Celebrating Image in film and photography

IMAGE, the new exhibition at Messums Wiltshire, at the 700 year old Tisbury tithe barn, from 15th September to 21st October, is the arts centre’s inaugural photography and film season.

The exhibition presents a diverse range of contemporary and historical photographers, who each investigate aspects of identity. Image looks at the way in which these photographers employ visual manipulation, (using composition, juxtaposition and post-production) to create finished photographs imbued with play, humour and surrealism.

The portraiture in the Long Gallery uses the mechanism of humour to comment on individuals and groups in the same way that stand-up comedy is able to reflect – and often criticise – current figures in the media. This half of the exhibition is largely historical and concerned with celebrity and fashion, hosting the work of international photographers including Peter Beard, Andy Warhol, Mick Rock, Norman Parkinson, Cecil Beaton and Martin Parr.

Celebrity photographer Mick Rock presents limited edition and signed archival prints of some of the iconic personalities of the 1970s. Highlights are Bowie in a Kansai Jumpsuit (1973) and Truman and Andy Warhol (1979, pictured). The concepts of cult celebrity status and stardom (ideas which were made manifest almost solely due to the power of photography) are also explored by Norwegian photographer Nancy Bundt, who was the official photographer for Prince’s Purple Rain tour in the mid 80s. She is exhibiting two monumental photographs of Prince, both printed on 2 x 1.33m aluminium sheets, one blue, the other red.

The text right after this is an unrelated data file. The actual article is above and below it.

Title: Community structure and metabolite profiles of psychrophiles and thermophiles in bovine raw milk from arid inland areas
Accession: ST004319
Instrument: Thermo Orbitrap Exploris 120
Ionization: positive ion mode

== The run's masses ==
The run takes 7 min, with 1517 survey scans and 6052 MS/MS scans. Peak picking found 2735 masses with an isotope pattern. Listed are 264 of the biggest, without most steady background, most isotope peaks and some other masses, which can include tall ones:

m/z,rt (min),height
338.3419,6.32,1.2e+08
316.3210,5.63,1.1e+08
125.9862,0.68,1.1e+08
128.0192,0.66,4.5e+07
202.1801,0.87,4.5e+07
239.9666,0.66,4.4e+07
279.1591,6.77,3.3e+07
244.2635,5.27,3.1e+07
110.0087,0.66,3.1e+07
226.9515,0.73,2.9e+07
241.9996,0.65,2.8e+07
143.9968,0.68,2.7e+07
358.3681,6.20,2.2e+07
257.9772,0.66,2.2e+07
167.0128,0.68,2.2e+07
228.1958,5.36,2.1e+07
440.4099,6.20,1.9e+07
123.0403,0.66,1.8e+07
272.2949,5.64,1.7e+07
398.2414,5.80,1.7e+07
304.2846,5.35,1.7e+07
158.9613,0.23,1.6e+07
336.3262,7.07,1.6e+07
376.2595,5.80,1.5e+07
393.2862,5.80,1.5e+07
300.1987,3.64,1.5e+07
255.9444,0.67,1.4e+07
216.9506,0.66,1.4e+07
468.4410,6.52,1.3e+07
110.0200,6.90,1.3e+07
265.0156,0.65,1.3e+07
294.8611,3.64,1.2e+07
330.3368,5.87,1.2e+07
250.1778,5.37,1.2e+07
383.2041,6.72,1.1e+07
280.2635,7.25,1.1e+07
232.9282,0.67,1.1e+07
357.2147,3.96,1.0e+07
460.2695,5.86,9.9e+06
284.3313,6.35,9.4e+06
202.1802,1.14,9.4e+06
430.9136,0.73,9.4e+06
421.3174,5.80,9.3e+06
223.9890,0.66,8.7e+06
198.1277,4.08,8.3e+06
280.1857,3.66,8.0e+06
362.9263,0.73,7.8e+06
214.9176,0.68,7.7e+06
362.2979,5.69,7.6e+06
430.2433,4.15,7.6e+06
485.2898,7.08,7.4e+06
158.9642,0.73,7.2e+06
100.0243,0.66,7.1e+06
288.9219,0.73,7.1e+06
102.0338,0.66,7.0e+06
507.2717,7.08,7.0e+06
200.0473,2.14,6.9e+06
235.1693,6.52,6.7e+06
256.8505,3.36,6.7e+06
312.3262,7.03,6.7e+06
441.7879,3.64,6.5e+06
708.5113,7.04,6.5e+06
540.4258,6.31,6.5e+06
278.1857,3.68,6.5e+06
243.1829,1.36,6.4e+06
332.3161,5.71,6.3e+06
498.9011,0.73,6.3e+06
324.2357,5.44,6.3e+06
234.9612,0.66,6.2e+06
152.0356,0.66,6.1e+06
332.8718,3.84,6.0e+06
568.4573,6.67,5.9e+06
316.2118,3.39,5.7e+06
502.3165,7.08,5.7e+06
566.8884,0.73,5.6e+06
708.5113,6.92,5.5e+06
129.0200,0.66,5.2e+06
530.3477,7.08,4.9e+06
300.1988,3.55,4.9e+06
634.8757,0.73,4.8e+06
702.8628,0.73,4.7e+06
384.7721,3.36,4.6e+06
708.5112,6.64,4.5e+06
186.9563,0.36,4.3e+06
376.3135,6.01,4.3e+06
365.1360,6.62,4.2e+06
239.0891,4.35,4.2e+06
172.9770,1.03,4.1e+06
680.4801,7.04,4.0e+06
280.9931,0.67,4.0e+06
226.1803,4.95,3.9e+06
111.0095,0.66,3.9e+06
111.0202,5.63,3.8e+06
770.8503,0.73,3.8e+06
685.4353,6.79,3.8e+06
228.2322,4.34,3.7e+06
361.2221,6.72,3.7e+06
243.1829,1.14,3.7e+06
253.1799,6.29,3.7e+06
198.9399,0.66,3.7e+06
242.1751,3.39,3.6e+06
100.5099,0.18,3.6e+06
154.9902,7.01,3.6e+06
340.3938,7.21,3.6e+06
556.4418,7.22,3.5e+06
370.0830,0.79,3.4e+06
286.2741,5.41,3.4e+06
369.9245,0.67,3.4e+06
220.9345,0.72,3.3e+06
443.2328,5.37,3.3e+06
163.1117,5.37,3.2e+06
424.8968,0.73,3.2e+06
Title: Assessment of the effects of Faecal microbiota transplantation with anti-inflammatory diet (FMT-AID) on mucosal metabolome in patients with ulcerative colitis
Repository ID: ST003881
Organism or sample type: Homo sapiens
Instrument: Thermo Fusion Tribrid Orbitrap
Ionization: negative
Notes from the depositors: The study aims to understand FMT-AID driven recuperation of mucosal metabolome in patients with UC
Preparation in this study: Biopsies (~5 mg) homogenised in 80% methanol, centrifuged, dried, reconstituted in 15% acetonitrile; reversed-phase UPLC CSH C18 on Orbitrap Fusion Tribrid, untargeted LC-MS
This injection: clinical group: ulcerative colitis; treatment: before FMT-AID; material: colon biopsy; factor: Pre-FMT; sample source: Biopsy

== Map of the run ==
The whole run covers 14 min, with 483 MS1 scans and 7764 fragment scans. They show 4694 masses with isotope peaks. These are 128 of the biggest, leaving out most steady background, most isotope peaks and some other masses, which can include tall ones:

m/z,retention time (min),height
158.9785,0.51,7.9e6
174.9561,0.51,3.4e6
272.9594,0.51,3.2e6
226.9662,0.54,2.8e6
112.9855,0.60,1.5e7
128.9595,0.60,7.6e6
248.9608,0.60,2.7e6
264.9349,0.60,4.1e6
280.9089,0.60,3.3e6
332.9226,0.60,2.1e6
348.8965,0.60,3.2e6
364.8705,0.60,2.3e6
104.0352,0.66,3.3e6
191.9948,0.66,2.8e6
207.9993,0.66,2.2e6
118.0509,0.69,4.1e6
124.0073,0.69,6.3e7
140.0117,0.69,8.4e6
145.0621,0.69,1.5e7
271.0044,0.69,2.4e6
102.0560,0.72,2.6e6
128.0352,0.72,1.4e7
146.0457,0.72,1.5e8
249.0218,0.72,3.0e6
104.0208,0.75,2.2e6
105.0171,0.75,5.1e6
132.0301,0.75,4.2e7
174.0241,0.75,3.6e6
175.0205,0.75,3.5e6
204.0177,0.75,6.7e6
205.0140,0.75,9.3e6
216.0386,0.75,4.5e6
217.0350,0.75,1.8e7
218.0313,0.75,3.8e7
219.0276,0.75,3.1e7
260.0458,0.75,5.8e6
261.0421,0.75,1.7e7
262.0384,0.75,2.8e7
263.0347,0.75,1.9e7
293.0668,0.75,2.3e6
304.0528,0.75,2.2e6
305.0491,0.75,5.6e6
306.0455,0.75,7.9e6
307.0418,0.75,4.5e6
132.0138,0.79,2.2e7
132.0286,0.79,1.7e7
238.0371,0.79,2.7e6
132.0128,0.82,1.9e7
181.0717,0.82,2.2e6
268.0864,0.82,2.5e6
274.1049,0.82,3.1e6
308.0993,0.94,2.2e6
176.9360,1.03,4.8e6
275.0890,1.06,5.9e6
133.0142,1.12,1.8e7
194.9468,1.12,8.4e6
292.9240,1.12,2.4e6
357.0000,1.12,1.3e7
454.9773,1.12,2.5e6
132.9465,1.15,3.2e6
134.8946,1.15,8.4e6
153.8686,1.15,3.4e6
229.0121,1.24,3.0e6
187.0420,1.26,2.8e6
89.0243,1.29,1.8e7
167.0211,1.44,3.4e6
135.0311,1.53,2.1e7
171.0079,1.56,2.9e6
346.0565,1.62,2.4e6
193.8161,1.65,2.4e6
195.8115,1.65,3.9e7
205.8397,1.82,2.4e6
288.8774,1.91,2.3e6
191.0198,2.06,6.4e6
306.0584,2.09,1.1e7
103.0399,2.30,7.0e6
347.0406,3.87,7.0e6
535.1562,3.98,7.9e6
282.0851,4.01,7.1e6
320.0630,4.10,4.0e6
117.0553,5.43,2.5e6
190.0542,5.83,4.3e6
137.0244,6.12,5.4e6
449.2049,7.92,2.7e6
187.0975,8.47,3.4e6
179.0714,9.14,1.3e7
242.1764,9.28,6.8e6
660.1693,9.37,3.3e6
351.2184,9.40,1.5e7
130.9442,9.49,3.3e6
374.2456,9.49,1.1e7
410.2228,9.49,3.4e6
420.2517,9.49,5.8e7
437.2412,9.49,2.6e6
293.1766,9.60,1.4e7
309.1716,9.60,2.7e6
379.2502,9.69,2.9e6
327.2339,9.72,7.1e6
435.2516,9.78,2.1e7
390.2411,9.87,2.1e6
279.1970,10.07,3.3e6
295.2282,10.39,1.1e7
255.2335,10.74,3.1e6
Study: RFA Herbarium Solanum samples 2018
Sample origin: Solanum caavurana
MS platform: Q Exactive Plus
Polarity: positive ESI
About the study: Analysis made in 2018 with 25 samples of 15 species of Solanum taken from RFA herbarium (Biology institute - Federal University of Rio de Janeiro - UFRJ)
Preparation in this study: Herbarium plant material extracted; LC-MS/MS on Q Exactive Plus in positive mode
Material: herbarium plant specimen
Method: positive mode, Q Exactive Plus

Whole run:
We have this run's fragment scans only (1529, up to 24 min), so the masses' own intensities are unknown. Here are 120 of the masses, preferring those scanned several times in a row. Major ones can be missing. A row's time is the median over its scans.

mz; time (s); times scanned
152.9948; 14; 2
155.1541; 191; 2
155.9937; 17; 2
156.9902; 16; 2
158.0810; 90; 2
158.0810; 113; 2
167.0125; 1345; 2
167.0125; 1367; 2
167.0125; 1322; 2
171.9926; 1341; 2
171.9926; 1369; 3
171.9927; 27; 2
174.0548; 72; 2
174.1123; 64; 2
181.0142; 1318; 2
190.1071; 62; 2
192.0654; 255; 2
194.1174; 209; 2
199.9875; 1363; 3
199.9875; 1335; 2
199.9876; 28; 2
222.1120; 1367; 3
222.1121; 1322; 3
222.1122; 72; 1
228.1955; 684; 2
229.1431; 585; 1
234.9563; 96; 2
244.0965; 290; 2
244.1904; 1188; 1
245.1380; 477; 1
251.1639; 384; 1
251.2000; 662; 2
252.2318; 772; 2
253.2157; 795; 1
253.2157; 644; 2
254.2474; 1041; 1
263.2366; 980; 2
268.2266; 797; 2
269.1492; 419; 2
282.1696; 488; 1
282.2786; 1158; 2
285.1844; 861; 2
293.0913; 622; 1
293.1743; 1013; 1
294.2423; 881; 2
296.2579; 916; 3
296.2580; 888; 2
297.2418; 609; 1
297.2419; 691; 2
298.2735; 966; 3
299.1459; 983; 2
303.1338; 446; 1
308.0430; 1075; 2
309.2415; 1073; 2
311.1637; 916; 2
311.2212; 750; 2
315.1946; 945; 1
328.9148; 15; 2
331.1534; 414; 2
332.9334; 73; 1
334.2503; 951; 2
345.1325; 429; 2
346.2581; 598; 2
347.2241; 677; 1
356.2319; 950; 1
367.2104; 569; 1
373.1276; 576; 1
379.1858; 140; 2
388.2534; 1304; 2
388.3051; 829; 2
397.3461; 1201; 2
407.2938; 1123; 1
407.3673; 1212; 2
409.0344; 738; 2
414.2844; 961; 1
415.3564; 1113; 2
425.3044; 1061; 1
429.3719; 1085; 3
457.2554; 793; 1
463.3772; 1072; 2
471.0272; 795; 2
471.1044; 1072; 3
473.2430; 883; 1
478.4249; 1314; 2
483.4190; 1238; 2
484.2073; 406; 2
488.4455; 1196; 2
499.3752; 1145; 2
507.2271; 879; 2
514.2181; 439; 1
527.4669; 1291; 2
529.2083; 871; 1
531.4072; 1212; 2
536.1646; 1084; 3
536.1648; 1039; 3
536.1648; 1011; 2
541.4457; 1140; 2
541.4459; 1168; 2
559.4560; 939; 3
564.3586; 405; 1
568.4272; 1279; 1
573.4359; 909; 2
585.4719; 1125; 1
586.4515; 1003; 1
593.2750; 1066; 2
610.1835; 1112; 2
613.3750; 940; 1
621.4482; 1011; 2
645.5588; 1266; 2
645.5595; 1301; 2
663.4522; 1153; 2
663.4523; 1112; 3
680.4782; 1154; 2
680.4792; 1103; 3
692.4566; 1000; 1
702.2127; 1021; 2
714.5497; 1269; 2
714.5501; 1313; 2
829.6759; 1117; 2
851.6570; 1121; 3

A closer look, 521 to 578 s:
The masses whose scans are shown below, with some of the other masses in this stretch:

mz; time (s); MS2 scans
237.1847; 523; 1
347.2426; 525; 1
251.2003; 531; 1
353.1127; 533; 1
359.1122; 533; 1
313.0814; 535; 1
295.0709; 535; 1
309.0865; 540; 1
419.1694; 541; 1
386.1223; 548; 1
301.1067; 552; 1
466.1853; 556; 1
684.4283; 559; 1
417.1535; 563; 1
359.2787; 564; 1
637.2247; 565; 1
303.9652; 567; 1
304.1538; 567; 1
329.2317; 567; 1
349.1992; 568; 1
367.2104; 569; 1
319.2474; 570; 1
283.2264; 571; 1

Other themes of the exhibition, in the Long Gallery, include works depicting the ‘private’ side of celebrity culture and images from American Neal Slavin’s book Britons.

In the 13th-century tithe barn, the exhibition features large-scale work of photographers living and working today, mostly women artists from London, including Polly Penrose, Maisie Cousins, Juno Calypso and a collaboration between Anna Fox and Alison Goldfrapp. These women have a strong and powerful presence on Instagram – using their profiles to disseminate their work and message.

This side of the exhibition was curated by using the search tool of creative social websites. Far from being trivial pursuits, social networks have become a means of showcasing the work of new artists, overriding the nepotism, elitism and institutional problems prevalent in the art world. Women photographers, for example, can show work in their own digital galleries.

Pictured: Anna Fox, 1999; Truman Capote and Andy Warhol